Vintage Photo Booth Pictures, c. 1930s-1960s

(Source : vintagegal, via thewhyteboar)



Caius / Coriolanus Inspired Leather Lorica - Personal Kit, Profound Decisions’ ‘Odyssey’, 2014

This armour is based heavily on the armour worn by Caius Martius Coriolanus (played by Tom Hiddleston) in the Donmar Warehouse production of “Coriolanus”. I loved the flowing shapes and close fit of the armour they did, and wanted to mimic that in my own lorica. This was equally fitting as I had named my character ‘Caius’ with no prior knowledge of the play at that point.

Trying to find reference images for this armour and NOT the later version worn in the play was a nightmare. Thank you to those who pitched in to help! I was lucky enough to see the play in person, as well as the NTL Live showing. 

What I modified was the fastening: in the play, Caius-Martius has buckles along the side of his armour, and no visible front/back lacing. This is so that the actor could get in and out of costume quickly. I swapped the buckles for lacing because I use a bow, and I didn’t want the buckles to snag on anything. I also added buckles/lacing to the front panel instead of leaving it solid, so that I could shrug into and out of the armour by myself.

I used heavy veg-tan for this set, which was triple dyed red-oxblood-mahogany, and edged with mahogany. Also shown here are the quiver, bracer and cingulum-esque belt that I made, along with a tunic and custom arrows by Twisted Flax LARP Kit

All photography is by Charlotte Moss!


how d a r e you


how d a r e you



I didn’t even wait for all the gifs to load before I reblogged this…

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Reblog if you think gay marriage should be legal.








officially beating dean in gym shorts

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Many cancer patients can be overwhelmed with the physical and emotional difficulties of their disease, and the loss of their hair from chemotherapy treatment certainly doesn’t help. Henna Heals, a rich community of nearly 150 henna tattoo artists worldwide established by a team of 5 women in Canada, helps women with cancer feel confident and beautiful again by drawing elegant henna crowns on their bare heads:

The intricate patterns that the artists create with all-natural henna paste are a unique and empowering substitute to the hats and wigs that many women use to cover their heads after losing their hair to chemotherapy. “For cancer patients, the henna crowns really are a healing experience,” claims Frances Darwin, the founder of Henna Heals. “This is all about them reclaiming a part of themselves that would normally be perceived as ill or damaged or not nice to look at and making it more feminine and beautiful.”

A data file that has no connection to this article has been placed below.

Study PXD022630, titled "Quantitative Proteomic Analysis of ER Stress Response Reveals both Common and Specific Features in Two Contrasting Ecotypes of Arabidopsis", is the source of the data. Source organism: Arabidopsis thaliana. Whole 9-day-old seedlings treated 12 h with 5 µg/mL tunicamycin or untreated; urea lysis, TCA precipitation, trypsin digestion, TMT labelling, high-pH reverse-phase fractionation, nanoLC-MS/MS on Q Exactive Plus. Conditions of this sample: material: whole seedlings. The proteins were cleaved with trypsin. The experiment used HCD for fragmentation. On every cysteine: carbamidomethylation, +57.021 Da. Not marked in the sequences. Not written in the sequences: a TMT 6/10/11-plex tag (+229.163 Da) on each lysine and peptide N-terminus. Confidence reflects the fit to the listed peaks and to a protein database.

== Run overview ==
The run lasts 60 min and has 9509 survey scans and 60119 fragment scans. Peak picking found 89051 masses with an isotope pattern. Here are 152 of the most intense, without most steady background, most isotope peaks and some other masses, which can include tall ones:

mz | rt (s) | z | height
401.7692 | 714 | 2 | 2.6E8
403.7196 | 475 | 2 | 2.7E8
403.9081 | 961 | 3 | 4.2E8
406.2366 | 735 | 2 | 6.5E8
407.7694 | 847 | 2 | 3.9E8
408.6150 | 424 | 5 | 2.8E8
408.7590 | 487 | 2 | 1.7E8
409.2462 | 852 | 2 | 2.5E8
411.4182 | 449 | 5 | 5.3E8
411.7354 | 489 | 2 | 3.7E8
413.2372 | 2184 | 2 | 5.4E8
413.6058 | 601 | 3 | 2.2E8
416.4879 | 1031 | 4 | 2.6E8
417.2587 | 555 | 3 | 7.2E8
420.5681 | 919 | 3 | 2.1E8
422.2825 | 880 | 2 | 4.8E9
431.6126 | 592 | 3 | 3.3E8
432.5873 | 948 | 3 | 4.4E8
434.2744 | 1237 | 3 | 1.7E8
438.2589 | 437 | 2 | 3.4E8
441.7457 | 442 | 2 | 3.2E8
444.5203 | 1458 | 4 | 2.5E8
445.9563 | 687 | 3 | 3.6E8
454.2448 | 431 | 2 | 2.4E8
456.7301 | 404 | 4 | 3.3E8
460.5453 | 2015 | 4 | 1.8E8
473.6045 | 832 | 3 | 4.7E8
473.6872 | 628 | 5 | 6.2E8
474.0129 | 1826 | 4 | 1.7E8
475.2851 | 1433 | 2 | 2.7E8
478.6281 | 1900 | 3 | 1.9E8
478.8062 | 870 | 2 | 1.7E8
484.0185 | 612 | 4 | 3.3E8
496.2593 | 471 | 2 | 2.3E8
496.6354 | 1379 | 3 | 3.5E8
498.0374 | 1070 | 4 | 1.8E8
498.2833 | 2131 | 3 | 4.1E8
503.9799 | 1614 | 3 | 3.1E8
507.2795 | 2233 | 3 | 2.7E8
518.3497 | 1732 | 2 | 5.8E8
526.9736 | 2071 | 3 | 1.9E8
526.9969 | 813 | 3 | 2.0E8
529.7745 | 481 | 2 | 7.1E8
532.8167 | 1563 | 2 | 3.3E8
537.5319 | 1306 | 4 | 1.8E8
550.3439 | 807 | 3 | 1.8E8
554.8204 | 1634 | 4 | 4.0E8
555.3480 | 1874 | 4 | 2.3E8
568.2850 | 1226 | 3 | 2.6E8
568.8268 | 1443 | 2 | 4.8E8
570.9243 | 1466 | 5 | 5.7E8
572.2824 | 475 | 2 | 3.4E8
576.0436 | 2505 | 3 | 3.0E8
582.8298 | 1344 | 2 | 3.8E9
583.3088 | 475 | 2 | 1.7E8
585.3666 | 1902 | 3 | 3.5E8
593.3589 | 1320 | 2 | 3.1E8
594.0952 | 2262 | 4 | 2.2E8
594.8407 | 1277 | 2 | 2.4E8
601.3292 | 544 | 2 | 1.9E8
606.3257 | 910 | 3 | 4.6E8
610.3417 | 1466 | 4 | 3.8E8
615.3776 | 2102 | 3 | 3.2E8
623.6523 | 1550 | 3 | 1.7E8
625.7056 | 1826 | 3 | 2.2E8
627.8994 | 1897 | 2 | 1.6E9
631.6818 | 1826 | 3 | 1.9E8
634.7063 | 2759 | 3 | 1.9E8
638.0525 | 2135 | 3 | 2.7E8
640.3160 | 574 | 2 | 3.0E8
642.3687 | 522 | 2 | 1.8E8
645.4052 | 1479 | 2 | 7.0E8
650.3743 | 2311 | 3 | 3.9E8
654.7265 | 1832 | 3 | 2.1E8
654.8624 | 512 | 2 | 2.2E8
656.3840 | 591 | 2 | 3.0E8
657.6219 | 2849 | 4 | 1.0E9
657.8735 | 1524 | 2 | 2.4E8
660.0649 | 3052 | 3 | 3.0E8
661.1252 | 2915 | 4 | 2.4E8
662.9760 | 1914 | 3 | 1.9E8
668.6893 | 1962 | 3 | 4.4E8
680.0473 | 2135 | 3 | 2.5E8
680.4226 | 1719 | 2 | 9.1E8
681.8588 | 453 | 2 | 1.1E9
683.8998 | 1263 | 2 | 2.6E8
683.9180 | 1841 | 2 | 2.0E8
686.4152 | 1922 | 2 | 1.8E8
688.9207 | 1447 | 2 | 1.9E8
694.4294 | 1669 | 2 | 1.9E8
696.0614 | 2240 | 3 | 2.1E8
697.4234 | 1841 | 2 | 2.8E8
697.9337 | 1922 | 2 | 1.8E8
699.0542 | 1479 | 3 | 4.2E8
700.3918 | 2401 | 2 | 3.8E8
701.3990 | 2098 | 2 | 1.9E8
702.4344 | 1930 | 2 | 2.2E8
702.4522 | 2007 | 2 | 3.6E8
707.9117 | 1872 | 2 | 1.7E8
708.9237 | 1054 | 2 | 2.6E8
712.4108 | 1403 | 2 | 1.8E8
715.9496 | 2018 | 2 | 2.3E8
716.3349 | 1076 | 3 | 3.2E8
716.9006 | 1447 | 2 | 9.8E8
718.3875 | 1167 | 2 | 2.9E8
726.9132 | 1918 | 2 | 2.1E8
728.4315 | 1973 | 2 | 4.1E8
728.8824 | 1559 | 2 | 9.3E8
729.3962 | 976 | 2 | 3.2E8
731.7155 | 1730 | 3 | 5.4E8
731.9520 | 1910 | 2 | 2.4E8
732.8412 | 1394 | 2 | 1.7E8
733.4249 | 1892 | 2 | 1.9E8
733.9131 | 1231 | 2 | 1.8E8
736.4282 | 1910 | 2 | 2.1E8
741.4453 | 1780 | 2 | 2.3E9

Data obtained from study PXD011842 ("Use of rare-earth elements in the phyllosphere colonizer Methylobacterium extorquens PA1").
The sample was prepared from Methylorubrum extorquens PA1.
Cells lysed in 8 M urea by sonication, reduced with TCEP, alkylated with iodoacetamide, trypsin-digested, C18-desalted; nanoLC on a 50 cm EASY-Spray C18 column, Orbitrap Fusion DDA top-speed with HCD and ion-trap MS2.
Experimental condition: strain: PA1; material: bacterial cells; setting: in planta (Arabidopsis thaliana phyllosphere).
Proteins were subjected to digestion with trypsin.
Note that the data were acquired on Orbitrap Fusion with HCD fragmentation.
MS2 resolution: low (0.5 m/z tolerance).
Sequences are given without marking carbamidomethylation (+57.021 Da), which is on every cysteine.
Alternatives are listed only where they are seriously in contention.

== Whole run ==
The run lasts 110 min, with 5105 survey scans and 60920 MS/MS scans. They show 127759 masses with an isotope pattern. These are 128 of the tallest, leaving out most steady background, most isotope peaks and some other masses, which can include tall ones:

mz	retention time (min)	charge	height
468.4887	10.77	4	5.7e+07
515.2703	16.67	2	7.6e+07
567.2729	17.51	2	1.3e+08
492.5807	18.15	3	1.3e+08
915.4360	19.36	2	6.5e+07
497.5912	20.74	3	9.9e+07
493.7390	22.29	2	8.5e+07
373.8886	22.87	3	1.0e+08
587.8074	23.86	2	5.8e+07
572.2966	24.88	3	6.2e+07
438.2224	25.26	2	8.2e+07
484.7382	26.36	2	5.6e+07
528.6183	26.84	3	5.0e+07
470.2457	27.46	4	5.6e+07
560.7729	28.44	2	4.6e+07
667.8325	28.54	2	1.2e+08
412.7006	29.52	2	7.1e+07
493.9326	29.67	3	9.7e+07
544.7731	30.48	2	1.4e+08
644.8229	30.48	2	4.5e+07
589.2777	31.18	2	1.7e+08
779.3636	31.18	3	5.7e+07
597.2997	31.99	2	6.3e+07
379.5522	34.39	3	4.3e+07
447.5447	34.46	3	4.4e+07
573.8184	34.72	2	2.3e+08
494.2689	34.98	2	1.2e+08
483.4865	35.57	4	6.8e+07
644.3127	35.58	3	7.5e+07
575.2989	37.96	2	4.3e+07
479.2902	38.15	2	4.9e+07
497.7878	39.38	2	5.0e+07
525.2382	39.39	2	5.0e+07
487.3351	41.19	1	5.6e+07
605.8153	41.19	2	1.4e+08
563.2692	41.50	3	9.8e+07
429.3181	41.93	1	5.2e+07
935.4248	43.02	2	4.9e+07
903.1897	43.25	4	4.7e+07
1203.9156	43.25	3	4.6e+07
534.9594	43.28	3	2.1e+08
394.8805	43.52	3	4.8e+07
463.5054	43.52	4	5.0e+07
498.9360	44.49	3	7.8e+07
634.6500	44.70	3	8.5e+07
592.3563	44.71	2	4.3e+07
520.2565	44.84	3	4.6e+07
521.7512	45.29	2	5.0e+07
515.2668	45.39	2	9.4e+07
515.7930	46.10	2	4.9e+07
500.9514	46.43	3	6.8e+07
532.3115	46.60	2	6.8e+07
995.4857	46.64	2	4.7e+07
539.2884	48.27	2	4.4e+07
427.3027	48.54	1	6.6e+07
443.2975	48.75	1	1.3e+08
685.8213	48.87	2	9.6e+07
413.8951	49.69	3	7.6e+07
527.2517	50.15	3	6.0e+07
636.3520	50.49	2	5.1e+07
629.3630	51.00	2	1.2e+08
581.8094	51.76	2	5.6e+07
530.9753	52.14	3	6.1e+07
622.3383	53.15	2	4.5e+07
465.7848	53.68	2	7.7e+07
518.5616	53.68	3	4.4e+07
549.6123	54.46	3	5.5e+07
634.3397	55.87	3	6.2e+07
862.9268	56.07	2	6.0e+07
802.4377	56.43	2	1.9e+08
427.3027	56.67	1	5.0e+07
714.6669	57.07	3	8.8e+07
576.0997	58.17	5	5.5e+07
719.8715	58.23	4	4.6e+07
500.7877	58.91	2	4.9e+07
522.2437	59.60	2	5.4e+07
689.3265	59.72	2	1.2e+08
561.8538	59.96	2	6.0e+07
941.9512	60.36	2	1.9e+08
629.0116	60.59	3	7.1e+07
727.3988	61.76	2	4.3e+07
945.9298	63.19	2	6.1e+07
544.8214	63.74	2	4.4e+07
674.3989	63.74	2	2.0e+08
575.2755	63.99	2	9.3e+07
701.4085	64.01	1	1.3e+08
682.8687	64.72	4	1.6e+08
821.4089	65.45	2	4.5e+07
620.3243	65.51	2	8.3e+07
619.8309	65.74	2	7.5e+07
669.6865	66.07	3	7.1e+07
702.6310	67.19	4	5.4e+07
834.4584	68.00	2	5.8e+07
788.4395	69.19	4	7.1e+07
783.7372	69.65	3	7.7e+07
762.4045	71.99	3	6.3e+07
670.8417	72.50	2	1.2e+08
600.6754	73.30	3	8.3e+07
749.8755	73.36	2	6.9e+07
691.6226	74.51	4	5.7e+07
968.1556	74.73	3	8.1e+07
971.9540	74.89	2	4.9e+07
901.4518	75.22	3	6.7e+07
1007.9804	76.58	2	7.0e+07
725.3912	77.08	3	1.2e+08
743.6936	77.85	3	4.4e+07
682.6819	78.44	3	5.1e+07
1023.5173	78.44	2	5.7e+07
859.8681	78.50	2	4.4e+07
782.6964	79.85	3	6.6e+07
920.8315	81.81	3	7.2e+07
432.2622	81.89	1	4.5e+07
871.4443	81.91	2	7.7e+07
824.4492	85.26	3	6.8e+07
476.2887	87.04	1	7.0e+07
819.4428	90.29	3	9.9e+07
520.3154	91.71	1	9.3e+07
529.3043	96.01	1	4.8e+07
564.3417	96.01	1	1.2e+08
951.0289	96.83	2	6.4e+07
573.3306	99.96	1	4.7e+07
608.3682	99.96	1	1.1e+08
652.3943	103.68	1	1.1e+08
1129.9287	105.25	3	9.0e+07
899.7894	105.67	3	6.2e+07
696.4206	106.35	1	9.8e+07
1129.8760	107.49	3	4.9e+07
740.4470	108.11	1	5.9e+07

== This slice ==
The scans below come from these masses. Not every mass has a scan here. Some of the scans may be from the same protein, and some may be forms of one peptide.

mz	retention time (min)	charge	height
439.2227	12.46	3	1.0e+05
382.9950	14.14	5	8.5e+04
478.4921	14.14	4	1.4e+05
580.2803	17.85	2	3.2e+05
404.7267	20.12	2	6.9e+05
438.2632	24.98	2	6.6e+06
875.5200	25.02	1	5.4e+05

The traditional South-Asian temporary tattoos, which are made with 100% natural home-made henna paste, last for around two weeks and have no harmful side-effects. Henna Heals also offers henna services for special events and does belly painting for mother-to-be, but they always donate 10% of their proceeds to compensate the cost of the henna crowns they make for cancer patients.

I could yell ‘cultural appropriation’ right now but I don’t wanna because, fuck yeah, this is a great idea. And I’m gonna tell you why. 

In India, where I come from, in the Hindu community, henna is associated purely with religious or matrimonial ceremonies. During religious festivals, women wear it as a sign of not just celebration, but purity. Again, during weddings, the bride wears henna up to her elbows and up to her ankles, and, traditionally, there is a ‘mehendi (our word for henna that is applied on the skin) ceremony’ where the women dance and sing bawdy wedding songs and bless the new bride with fertility. The darkness of the mehendi is supposed to predict how deep the bond with the new husband will be, because, traditionally, marriages are arranged, so its a bit of a gamble, and women are forced to read signs into every little thing. A practice that is supposed to be for decoration then becomes a way to grade the new bride’s purity, chastity and the future happiness of her marriage. The same association with chastity and purity applies during religious ceremonies.

Whenever I apply mehendi at a someone’s wedding, I always feel a niggling of GUILT, and ANXIETY - for not being the ideal Hindu woman; for being neither chaste, or pure, or even remotely spiritual. And mehendi, despite its prettiness, is also associated with a certain rigid idea of womanhood, motherhood and femininity. I say BREAK THAT.

That’s why this beautiful, beautiful idea is a great way to unhinge leaf-paste (because that’s what it is!) from all sorts of medieval ideas about how women should be womanly. If it helps set anyone free, helps anyone feel pretty and proud, I say go for it.

Because that’s what this is - reclaiming an art practiced in a female space, democratizing it, opening it up, applying it on anyone and everyone, free of moral and value judgement. Bringing it back to the delight possibly felt by women in Asia millenia back when they giggled ‘Ooh, hey lemme draw a flower on you with that cute leaf-paste’. Reclaiming it for us, and for all our uses, in all our different lives. This makes me fiercely happy.

This is really beautiful.

(Source : hennaheals.ca, via nuxcia)



this is what our tax dollars pay for




this is what our tax dollars pay for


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